The Muslims of Victoria, a small city in southern Texas, have experienced the healing power of kindness in the face of devastating cruelty. Their mosque, the Victoria Islamic Center, was destroyed by an arsonist on January 28, the morning after President Trump issued his original executive order banning immigration from seven predominantly Muslim nations. While the investigation into the fire continues, officials are not yet able to call the arson a hate crime. [Read more…]
Seventy-five years ago, on February 19, 1942, President Roosevelt authorized the deportation and incarceration of Japanese-Americans with Executive Order 9066. This power was used to declare that all people of Japanese ancestry were excluded from the entire West Coast, including all of California and much of Oregon, Washington and Arizona. Nearly 130,000 mainland Japanese Americans were forcibly relocated from their West Coast homes during the spring of 1942. No civilians were found to be agents of espionage.
There has been a spike in hate speech since the November elections, which has liberated people to say in public what was not acceptable before the campaign. [Read more…]
Marta and Henry Fuchs sent this letter to The Philadelphia Jewish Voice and to the editors of other newspapers, expressing their response to President Trump’s executive order on immigration.
To the Editor:
As children of Holocaust survivors and refugees from the 1956 Hungarian Revolution, we strongly oppose the administration’s ban on immigrants. [Read more…]
Seven days into the new administration, the new president issued an executive order against refugees, immigrants and Muslims. It was ironic that this action took place on Holocaust Remembrance Day.Organizations, clergy and regular citizens like me mobilized with an ad hoc protest rally at the Philadelphia airport. We were told to stay off the sidewalk and to congregate in the traffic lane outside the international arrivals hall. Frankly, I was not concerned for my safety until I saw the line-up of police. [Read more…]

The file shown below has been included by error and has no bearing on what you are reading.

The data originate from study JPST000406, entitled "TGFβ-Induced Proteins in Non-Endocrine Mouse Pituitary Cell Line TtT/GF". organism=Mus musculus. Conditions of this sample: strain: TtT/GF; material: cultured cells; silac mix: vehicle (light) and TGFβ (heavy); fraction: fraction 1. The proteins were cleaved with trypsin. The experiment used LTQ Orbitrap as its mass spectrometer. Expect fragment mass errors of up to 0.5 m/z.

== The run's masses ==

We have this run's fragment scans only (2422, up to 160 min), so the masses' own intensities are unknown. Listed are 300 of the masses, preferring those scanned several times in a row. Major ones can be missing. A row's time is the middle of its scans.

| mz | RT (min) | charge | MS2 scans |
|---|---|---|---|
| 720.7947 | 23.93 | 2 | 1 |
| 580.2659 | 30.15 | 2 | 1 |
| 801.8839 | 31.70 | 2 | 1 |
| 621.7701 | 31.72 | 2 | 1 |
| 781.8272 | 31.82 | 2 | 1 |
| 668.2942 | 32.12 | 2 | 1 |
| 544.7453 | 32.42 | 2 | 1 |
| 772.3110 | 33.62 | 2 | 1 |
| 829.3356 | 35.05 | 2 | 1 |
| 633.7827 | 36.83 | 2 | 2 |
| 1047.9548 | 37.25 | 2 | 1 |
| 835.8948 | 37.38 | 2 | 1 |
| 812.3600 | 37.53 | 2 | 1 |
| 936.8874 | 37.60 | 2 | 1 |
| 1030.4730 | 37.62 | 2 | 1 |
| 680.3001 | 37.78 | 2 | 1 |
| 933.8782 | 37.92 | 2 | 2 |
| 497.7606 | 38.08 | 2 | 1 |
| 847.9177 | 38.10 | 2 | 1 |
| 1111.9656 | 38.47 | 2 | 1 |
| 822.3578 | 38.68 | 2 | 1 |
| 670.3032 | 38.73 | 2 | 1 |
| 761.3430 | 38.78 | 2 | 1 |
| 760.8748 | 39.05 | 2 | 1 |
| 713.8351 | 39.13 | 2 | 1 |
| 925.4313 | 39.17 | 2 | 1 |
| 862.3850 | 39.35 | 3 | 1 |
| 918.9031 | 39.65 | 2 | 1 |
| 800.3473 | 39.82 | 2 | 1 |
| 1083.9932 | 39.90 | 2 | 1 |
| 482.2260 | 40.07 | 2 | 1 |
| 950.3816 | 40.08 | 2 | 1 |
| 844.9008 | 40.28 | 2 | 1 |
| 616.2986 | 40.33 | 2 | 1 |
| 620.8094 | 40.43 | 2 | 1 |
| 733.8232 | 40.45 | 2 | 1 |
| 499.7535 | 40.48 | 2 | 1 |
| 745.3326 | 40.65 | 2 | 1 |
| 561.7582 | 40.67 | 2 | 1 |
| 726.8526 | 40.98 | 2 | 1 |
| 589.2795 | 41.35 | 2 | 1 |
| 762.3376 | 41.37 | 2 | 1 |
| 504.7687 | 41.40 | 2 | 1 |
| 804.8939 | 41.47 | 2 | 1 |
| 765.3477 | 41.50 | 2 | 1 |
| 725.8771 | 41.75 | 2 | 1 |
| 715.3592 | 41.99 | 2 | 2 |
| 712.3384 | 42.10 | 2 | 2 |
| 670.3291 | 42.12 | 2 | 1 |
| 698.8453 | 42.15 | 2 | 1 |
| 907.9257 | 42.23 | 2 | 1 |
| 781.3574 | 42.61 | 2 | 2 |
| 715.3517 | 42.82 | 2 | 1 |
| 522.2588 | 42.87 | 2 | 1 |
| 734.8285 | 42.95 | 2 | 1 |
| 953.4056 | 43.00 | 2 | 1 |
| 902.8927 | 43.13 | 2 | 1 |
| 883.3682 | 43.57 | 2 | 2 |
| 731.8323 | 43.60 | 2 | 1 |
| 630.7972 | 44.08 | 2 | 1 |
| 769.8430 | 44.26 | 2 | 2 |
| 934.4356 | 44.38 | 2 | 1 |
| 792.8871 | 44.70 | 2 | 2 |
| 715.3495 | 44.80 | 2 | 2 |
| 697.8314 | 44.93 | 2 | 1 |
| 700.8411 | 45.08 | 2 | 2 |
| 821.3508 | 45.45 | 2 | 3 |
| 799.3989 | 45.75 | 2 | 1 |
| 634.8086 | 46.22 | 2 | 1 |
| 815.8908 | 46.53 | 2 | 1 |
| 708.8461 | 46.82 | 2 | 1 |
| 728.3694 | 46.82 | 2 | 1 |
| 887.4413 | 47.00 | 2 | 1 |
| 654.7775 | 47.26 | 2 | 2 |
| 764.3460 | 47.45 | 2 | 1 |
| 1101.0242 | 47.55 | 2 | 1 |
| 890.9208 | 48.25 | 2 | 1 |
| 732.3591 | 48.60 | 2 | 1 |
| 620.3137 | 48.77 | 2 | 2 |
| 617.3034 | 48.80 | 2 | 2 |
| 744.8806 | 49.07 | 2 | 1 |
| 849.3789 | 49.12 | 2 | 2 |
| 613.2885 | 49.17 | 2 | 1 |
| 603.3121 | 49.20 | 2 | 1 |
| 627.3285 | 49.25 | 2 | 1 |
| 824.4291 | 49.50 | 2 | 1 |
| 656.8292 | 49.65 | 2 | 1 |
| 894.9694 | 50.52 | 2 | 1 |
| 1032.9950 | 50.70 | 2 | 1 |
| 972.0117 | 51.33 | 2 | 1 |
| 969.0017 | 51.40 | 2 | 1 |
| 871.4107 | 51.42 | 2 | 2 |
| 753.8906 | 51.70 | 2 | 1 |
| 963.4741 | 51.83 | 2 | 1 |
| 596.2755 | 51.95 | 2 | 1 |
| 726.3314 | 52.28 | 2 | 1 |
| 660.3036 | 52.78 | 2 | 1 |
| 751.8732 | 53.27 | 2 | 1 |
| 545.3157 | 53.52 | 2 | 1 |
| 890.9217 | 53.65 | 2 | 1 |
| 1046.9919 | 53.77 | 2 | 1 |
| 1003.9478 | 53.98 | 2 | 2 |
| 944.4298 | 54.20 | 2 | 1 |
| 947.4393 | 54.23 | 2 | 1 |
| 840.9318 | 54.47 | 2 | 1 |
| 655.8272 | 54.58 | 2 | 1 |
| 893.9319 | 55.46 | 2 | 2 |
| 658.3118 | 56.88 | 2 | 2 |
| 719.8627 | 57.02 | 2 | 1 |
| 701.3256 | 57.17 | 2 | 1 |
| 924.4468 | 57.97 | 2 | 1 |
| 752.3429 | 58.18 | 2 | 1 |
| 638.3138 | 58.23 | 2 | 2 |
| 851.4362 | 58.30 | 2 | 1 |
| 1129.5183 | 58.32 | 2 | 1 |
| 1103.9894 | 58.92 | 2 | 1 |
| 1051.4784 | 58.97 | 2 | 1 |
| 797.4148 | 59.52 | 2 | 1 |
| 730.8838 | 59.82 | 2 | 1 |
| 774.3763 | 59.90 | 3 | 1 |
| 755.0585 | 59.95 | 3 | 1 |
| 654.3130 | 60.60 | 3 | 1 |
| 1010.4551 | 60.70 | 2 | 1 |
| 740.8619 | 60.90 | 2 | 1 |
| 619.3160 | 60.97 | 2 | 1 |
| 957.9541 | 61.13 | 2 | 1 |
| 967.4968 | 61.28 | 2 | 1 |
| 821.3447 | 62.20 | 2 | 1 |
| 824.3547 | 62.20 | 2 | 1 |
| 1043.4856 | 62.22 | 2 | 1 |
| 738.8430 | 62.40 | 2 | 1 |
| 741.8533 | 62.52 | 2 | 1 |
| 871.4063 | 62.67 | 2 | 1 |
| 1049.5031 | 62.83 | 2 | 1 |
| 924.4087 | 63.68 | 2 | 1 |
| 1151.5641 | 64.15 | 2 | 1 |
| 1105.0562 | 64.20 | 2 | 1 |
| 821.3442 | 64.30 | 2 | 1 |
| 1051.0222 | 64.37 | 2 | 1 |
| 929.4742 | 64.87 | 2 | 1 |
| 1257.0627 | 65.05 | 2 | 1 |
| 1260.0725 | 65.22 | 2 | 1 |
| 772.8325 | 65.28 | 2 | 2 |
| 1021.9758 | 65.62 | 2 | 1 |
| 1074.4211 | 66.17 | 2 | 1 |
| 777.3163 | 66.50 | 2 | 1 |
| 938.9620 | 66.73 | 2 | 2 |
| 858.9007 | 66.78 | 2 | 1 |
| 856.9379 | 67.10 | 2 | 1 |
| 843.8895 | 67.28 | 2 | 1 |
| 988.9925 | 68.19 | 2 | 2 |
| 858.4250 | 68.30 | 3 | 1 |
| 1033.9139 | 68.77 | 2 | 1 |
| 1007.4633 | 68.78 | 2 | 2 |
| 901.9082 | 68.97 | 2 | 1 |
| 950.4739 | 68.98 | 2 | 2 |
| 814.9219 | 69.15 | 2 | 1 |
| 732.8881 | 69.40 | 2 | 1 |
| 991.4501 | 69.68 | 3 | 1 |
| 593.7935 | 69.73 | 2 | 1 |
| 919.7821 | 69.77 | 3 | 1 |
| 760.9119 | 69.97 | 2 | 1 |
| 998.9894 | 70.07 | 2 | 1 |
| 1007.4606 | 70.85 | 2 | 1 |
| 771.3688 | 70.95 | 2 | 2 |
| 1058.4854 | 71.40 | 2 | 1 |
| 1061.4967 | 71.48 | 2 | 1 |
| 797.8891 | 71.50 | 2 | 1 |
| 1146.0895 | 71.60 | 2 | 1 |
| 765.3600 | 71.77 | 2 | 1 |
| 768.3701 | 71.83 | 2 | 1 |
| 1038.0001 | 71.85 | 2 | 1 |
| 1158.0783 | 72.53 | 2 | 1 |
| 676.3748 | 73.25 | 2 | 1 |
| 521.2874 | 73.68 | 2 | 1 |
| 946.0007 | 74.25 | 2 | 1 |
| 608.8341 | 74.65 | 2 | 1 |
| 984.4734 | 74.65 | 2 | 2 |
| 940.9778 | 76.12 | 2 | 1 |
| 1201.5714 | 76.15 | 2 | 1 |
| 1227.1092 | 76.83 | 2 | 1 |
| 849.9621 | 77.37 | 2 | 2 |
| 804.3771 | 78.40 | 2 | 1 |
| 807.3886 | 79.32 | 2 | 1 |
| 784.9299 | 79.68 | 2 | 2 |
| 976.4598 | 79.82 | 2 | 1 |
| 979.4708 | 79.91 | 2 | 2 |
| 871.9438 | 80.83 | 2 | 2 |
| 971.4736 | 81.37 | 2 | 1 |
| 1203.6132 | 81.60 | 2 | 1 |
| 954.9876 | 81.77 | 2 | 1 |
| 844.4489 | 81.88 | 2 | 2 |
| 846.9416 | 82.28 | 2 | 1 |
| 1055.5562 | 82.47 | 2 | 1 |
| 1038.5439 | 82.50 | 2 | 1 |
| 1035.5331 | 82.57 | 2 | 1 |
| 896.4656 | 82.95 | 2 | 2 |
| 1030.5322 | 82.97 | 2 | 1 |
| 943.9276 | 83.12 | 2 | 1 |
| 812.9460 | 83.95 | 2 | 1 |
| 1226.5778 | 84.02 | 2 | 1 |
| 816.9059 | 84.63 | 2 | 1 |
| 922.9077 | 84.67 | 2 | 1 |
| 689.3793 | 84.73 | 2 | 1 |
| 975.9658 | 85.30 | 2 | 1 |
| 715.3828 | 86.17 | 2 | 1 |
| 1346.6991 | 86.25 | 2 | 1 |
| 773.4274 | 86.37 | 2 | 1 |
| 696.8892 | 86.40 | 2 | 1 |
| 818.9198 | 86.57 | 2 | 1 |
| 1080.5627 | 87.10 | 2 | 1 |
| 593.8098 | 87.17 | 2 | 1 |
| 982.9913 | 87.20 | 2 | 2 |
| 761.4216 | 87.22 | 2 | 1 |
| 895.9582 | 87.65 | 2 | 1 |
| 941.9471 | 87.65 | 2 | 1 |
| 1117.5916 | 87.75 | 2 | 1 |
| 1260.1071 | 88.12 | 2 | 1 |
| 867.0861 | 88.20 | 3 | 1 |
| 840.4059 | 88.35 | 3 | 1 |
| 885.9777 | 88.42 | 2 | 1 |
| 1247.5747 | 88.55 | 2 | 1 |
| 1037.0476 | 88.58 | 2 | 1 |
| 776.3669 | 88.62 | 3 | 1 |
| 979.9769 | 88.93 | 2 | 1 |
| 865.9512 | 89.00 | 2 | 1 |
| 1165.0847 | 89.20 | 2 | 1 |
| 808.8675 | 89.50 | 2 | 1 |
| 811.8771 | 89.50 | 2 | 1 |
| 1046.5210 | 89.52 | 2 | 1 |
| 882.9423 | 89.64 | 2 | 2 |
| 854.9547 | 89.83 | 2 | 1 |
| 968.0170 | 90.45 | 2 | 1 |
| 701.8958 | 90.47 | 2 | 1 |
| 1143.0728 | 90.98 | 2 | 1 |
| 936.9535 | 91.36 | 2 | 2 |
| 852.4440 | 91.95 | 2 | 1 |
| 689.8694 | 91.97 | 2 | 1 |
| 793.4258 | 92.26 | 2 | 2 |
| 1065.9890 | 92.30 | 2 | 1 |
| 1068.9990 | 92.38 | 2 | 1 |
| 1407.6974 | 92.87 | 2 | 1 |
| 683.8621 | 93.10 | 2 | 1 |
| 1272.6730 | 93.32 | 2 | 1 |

The Legal Intelligencer reports that lawyers from the firms Langer, Grogan & Diver and Kairys, Rudovsky, Messing & Feinberg teamed up with HIAS and the American Civil Liberties Union to form two groups. One group went to the airport to try to help those who were detained, unable to enter the country. A second group went to work on court papers, assisted by lawyers from the immigration law firms of Landau, Hess, Simon & Choi and Green and Spiegel.
By Sunday, this volunteer effort succeeded in ending the detentions. Fully resolving the issues, however, will require substantial litigation, in which these lawyers will play a significant role.
“An America which turns away refugees is not America. We forgot that during the Holocaust. Let’s never again forget who we are,” writes Mark Hetfield, president and CEO of HIAS. Hetfiled was one of many to point out a compelling coincidence: President Trump issued his controversial refugee ban on International Holocaust Remembrance Day. [Read more…]
President Trump has fired the head of the Justice Department for the second time in ten days. Acting Attorney General Sally Yates was fired for not supporting the Immigrant Ban. Earlier in the day she had sent a letter to her staff directing them not to defend in court the ban on immigrants.
The Justice Department’s Office of Legal Counsel had approved Trump’s immigration ban before he issued it on Friday. However Yates wrote that as head of the Justice Department she had a broader responsibility “to always seek justice and stand for what is right.” She went on to state that she is not convinced that the ban is lawful. [Read more…]
On Friday, January 27, President Trump signed an executive order on immigration that ignited protests and condemnation from individuals and organizations around the country. [Read more…]